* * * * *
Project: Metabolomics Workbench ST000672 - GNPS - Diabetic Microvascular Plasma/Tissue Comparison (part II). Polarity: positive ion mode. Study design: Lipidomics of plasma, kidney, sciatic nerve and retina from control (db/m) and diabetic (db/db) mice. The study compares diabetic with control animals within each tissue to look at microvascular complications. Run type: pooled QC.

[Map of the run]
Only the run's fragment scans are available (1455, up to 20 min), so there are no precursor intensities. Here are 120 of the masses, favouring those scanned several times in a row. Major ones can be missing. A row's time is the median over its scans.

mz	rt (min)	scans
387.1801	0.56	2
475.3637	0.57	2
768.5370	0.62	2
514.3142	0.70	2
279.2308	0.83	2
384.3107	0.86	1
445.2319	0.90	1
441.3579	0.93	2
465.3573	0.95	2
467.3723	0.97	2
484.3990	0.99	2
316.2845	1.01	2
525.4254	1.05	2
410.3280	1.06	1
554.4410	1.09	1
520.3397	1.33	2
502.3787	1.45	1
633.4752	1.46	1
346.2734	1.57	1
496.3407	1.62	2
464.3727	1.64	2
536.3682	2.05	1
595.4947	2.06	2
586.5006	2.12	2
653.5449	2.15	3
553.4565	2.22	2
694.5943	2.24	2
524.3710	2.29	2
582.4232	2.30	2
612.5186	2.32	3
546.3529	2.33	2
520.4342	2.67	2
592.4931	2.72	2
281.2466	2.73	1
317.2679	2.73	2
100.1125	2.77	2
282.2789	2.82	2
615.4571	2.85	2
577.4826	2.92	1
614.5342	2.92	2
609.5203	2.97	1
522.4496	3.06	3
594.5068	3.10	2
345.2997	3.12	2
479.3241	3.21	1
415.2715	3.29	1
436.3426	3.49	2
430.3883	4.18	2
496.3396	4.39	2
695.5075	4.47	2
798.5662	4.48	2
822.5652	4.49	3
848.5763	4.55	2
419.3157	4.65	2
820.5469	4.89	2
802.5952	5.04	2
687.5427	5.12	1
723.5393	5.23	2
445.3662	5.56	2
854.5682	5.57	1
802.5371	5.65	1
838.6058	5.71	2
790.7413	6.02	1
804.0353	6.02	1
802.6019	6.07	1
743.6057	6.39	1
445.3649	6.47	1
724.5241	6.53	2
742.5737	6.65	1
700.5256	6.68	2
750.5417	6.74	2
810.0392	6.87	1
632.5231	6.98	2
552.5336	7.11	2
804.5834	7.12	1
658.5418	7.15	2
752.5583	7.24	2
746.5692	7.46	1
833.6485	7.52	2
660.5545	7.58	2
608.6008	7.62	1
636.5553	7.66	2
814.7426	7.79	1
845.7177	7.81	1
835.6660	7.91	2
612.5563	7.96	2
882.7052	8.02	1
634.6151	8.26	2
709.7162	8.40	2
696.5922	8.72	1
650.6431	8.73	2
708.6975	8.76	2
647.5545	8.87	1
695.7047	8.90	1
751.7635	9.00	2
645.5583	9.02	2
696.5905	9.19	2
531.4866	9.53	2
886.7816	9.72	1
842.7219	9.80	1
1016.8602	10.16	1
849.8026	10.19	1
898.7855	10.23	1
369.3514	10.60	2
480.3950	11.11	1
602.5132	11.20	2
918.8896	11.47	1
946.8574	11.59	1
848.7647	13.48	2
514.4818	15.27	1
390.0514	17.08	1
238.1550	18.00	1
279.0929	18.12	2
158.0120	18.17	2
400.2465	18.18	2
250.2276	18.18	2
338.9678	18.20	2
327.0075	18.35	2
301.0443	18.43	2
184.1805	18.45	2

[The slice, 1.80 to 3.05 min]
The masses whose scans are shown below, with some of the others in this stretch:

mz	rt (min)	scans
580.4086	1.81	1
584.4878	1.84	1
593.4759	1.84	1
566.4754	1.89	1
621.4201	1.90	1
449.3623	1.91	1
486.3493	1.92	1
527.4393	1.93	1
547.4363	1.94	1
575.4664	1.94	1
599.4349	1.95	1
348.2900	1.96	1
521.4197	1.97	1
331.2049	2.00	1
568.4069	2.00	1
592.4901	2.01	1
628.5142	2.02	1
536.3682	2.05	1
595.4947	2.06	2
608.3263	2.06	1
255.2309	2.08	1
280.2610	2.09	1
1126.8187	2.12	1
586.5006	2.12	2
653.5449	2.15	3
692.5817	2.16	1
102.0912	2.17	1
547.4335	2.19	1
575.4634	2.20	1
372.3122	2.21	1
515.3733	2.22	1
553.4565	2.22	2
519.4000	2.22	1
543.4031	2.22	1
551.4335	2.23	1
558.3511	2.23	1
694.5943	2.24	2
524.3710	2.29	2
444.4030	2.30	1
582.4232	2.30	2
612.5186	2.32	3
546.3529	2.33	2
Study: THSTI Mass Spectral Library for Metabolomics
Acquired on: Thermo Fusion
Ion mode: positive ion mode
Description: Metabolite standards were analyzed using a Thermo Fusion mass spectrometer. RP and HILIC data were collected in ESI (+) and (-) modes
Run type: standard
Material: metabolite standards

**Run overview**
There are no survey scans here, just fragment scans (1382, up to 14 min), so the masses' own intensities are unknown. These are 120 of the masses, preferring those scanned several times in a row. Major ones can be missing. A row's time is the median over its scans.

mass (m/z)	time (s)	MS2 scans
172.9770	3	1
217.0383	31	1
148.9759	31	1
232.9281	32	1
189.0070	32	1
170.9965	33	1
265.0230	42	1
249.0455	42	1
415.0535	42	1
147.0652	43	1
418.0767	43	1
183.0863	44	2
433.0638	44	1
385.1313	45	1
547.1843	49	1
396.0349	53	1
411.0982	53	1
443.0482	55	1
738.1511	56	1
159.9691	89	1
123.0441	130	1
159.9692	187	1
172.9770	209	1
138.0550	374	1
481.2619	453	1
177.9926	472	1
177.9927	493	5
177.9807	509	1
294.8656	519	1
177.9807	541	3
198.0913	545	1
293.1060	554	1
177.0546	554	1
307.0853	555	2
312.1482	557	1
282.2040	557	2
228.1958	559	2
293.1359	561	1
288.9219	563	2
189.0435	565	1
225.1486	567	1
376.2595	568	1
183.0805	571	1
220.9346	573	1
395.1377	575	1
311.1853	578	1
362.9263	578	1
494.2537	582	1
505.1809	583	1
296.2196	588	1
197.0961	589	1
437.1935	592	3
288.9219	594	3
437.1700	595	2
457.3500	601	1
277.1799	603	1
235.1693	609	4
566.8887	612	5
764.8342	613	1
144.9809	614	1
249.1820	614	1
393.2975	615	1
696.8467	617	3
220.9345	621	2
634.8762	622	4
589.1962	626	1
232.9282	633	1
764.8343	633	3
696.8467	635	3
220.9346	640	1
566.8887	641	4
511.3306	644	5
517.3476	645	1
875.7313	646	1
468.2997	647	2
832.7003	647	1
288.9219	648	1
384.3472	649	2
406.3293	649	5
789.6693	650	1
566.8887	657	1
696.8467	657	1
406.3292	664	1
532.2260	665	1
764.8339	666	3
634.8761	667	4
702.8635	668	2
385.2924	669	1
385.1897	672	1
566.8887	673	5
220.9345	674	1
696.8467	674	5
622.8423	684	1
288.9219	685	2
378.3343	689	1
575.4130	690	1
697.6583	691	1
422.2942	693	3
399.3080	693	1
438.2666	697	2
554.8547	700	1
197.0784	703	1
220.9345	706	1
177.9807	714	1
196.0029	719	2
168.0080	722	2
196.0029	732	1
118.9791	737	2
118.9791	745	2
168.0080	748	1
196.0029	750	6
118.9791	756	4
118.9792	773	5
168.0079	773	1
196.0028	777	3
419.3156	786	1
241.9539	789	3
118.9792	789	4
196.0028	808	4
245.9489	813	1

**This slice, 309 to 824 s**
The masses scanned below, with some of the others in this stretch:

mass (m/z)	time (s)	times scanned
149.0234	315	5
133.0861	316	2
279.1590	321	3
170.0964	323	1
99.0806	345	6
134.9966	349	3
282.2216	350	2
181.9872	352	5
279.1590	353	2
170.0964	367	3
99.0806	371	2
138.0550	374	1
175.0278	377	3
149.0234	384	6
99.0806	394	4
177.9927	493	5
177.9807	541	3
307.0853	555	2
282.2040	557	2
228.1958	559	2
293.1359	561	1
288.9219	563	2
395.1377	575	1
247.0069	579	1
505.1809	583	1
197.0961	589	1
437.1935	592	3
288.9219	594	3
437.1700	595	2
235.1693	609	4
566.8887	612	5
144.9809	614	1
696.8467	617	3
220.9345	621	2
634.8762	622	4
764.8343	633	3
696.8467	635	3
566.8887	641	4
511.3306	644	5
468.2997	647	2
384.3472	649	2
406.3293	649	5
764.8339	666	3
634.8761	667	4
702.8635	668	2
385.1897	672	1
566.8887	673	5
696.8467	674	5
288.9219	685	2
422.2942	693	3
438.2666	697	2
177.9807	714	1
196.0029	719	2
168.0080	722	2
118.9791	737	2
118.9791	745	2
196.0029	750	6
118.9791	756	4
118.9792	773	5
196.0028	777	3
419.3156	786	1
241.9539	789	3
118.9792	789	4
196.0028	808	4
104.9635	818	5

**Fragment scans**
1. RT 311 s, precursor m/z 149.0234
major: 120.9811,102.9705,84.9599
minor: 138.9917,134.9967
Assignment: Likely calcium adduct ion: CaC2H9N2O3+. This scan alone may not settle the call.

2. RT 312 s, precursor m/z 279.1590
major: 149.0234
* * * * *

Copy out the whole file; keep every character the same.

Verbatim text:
Project: Metabolomics Workbench ST000672 - GNPS - Diabetic Microvascular Plasma/Tissue Comparison (part II). Polarity: positive ion mode. Study design: Lipidomics of plasma, kidney, sciatic nerve and retina from control (db/m) and diabetic (db/db) mice. The study compares diabetic with control animals within each tissue to look at microvascular complications. Run type: pooled QC.

[Map of the run]
Only the run's fragment scans are available (1455, up to 20 min), so there are no precursor intensities. Here are 120 of the masses, favouring those scanned several times in a row. Major ones can be missing. A row's time is the median over its scans.

mz	rt (min)	scans
387.1801	0.56	2
475.3637	0.57	2
768.5370	0.62	2
514.3142	0.70	2
279.2308	0.83	2
384.3107	0.86	1
445.2319	0.90	1
441.3579	0.93	2
465.3573	0.95	2
467.3723	0.97	2
484.3990	0.99	2
316.2845	1.01	2
525.4254	1.05	2
410.3280	1.06	1
554.4410	1.09	1
520.3397	1.33	2
502.3787	1.45	1
633.4752	1.46	1
346.2734	1.57	1
496.3407	1.62	2
464.3727	1.64	2
536.3682	2.05	1
595.4947	2.06	2
586.5006	2.12	2
653.5449	2.15	3
553.4565	2.22	2
694.5943	2.24	2
524.3710	2.29	2
582.4232	2.30	2
612.5186	2.32	3
546.3529	2.33	2
520.4342	2.67	2
592.4931	2.72	2
281.2466	2.73	1
317.2679	2.73	2
100.1125	2.77	2
282.2789	2.82	2
615.4571	2.85	2
577.4826	2.92	1
614.5342	2.92	2
609.5203	2.97	1
522.4496	3.06	3
594.5068	3.10	2
345.2997	3.12	2
479.3241	3.21	1
415.2715	3.29	1
436.3426	3.49	2
430.3883	4.18	2
496.3396	4.39	2
695.5075	4.47	2
798.5662	4.48	2
822.5652	4.49	3
848.5763	4.55	2
419.3157	4.65	2
820.5469	4.89	2
802.5952	5.04	2
687.5427	5.12	1
723.5393	5.23	2
445.3662	5.56	2
854.5682	5.57	1
802.5371	5.65	1
838.6058	5.71	2
790.7413	6.02	1
804.0353	6.02	1
802.6019	6.07	1
743.6057	6.39	1
445.3649	6.47	1
724.5241	6.53	2
742.5737	6.65	1
700.5256	6.68	2
750.5417	6.74	2
810.0392	6.87	1
632.5231	6.98	2
552.5336	7.11	2
804.5834	7.12	1
658.5418	7.15	2
752.5583	7.24	2
746.5692	7.46	1
833.6485	7.52	2
660.5545	7.58	2
608.6008	7.62	1
636.5553	7.66	2
814.7426	7.79	1
845.7177	7.81	1
835.6660	7.91	2
612.5563	7.96	2
882.7052	8.02	1
634.6151	8.26	2
709.7162	8.40	2
696.5922	8.72	1
650.6431	8.73	2
708.6975	8.76	2
647.5545	8.87	1
695.7047	8.90	1
751.7635	9.00	2
645.5583	9.02	2
696.5905	9.19	2
531.4866	9.53	2
886.7816	9.72	1
842.7219	9.80	1
1016.8602	10.16	1
849.8026	10.19	1
898.7855	10.23	1
369.3514	10.60	2
480.3950	11.11	1
602.5132	11.20	2
918.8896	11.47	1
946.8574	11.59	1
848.7647	13.48	2
514.4818	15.27	1
390.0514	17.08	1
238.1550	18.00	1
279.0929	18.12	2
158.0120	18.17	2
400.2465	18.18	2
250.2276	18.18	2
338.9678	18.20	2
327.0075	18.35	2
301.0443	18.43	2
184.1805	18.45	2

[The slice, 1.80 to 3.05 min]
The masses whose scans are shown below, with some of the others in this stretch:

mz	rt (min)	scans
580.4086	1.81	1
584.4878	1.84	1
593.4759	1.84	1
566.4754	1.89	1
621.4201	1.90	1
449.3623	1.91	1
486.3493	1.92	1
527.4393	1.93	1
547.4363	1.94	1
575.4664	1.94	1
599.4349	1.95	1
348.2900	1.96	1
521.4197	1.97	1
331.2049	2.00	1
568.4069	2.00	1
592.4901	2.01	1
628.5142	2.02	1
536.3682	2.05	1
595.4947	2.06	2
608.3263	2.06	1
255.2309	2.08	1
280.2610	2.09	1
1126.8187	2.12	1
586.5006	2.12	2
653.5449	2.15	3
692.5817	2.16	1
102.0912	2.17	1
547.4335	2.19	1
575.4634	2.20	1
372.3122	2.21	1
515.3733	2.22	1
553.4565	2.22	2
519.4000	2.22	1
543.4031	2.22	1
551.4335	2.23	1
558.3511	2.23	1
694.5943	2.24	2
524.3710	2.29	2
444.4030	2.30	1
582.4232	2.30	2
612.5186	2.32	3
546.3529	2.33	2
Study: THSTI Mass Spectral Library for Metabolomics
Acquired on: Thermo Fusion
Ion mode: positive ion mode
Description: Metabolite standards were analyzed using a Thermo Fusion mass spectrometer. RP and HILIC data were collected in ESI (+) and (-) modes
Run type: standard
Material: metabolite standards

**Run overview**
There are no survey scans here, just fragment scans (1382, up to 14 min), so the masses' own intensities are unknown. These are 120 of the masses, preferring those scanned several times in a row. Major ones can be missing. A row's time is the median over its scans.

mass (m/z)	time (s)	MS2 scans
172.9770	3	1
217.0383	31	1
148.9759	31	1
232.9281	32	1
189.0070	32	1
170.9965	33	1
265.0230	42	1
249.0455	42	1
415.0535	42	1
147.0652	43	1
418.0767	43	1
183.0863	44	2
433.0638	44	1
385.1313	45	1
547.1843	49	1
396.0349	53	1
411.0982	53	1
443.0482	55	1
738.1511	56	1
159.9691	89	1
123.0441	130	1
159.9692	187	1
172.9770	209	1
138.0550	374	1
481.2619	453	1
177.9926	472	1
177.9927	493	5
177.9807	509	1
294.8656	519	1
177.9807	541	3
198.0913	545	1
293.1060	554	1
177.0546	554	1
307.0853	555	2
312.1482	557	1
282.2040	557	2
228.1958	559	2
293.1359	561	1
288.9219	563	2
189.0435	565	1
225.1486	567	1
376.2595	568	1
183.0805	571	1
220.9346	573	1
395.1377	575	1
311.1853	578	1
362.9263	578	1
494.2537	582	1
505.1809	583	1
296.2196	588	1
197.0961	589	1
437.1935	592	3
288.9219	594	3
437.1700	595	2
457.3500	601	1
277.1799	603	1
235.1693	609	4
566.8887	612	5
764.8342	613	1
144.9809	614	1
249.1820	614	1
393.2975	615	1
696.8467	617	3
220.9345	621	2
634.8762	622	4
589.1962	626	1
232.9282	633	1
764.8343	633	3
696.8467	635	3
220.9346	640	1
566.8887	641	4
511.3306	644	5
517.3476	645	1
875.7313	646	1
468.2997	647	2
832.7003	647	1
288.9219	648	1
384.3472	649	2
406.3293	649	5
789.6693	650	1
566.8887	657	1
696.8467	657	1
406.3292	664	1
532.2260	665	1
764.8339	666	3
634.8761	667	4
702.8635	668	2
385.2924	669	1
385.1897	672	1
566.8887	673	5
220.9345	674	1
696.8467	674	5
622.8423	684	1
288.9219	685	2
378.3343	689	1
575.4130	690	1
697.6583	691	1
422.2942	693	3
399.3080	693	1
438.2666	697	2
554.8547	700	1
197.0784	703	1
220.9345	706	1
177.9807	714	1
196.0029	719	2
168.0080	722	2
196.0029	732	1
118.9791	737	2
118.9791	745	2
168.0080	748	1
196.0029	750	6
118.9791	756	4
118.9792	773	5
168.0079	773	1
196.0028	777	3
419.3156	786	1
241.9539	789	3
118.9792	789	4
196.0028	808	4
245.9489	813	1

**This slice, 309 to 824 s**
The masses scanned below, with some of the others in this stretch:

mass (m/z)	time (s)	times scanned
149.0234	315	5
133.0861	316	2
279.1590	321	3
170.0964	323	1
99.0806	345	6
134.9966	349	3
282.2216	350	2
181.9872	352	5
279.1590	353	2
170.0964	367	3
99.0806	371	2
138.0550	374	1
175.0278	377	3
149.0234	384	6
99.0806	394	4
177.9927	493	5
177.9807	541	3
307.0853	555	2
282.2040	557	2
228.1958	559	2
293.1359	561	1
288.9219	563	2
395.1377	575	1
247.0069	579	1
505.1809	583	1
197.0961	589	1
437.1935	592	3
288.9219	594	3
437.1700	595	2
235.1693	609	4
566.8887	612	5
144.9809	614	1
696.8467	617	3
220.9345	621	2
634.8762	622	4
764.8343	633	3
696.8467	635	3
566.8887	641	4
511.3306	644	5
468.2997	647	2
384.3472	649	2
406.3293	649	5
764.8339	666	3
634.8761	667	4
702.8635	668	2
385.1897	672	1
566.8887	673	5
696.8467	674	5
288.9219	685	2
422.2942	693	3
438.2666	697	2
177.9807	714	1
196.0029	719	2
168.0080	722	2
118.9791	737	2
118.9791	745	2
196.0029	750	6
118.9791	756	4
118.9792	773	5
196.0028	777	3
419.3156	786	1
241.9539	789	3
118.9792	789	4
196.0028	808	4
104.9635	818	5

**Fragment scans**
1. RT 311 s, precursor m/z 149.0234
major: 120.9811,102.9705,84.9599
minor: 138.9917,134.9967
Assignment: Likely calcium adduct ion: CaC2H9N2O3+. This scan alone may not settle the call.

2. RT 312 s, precursor m/z 279.1590
major: 149.0234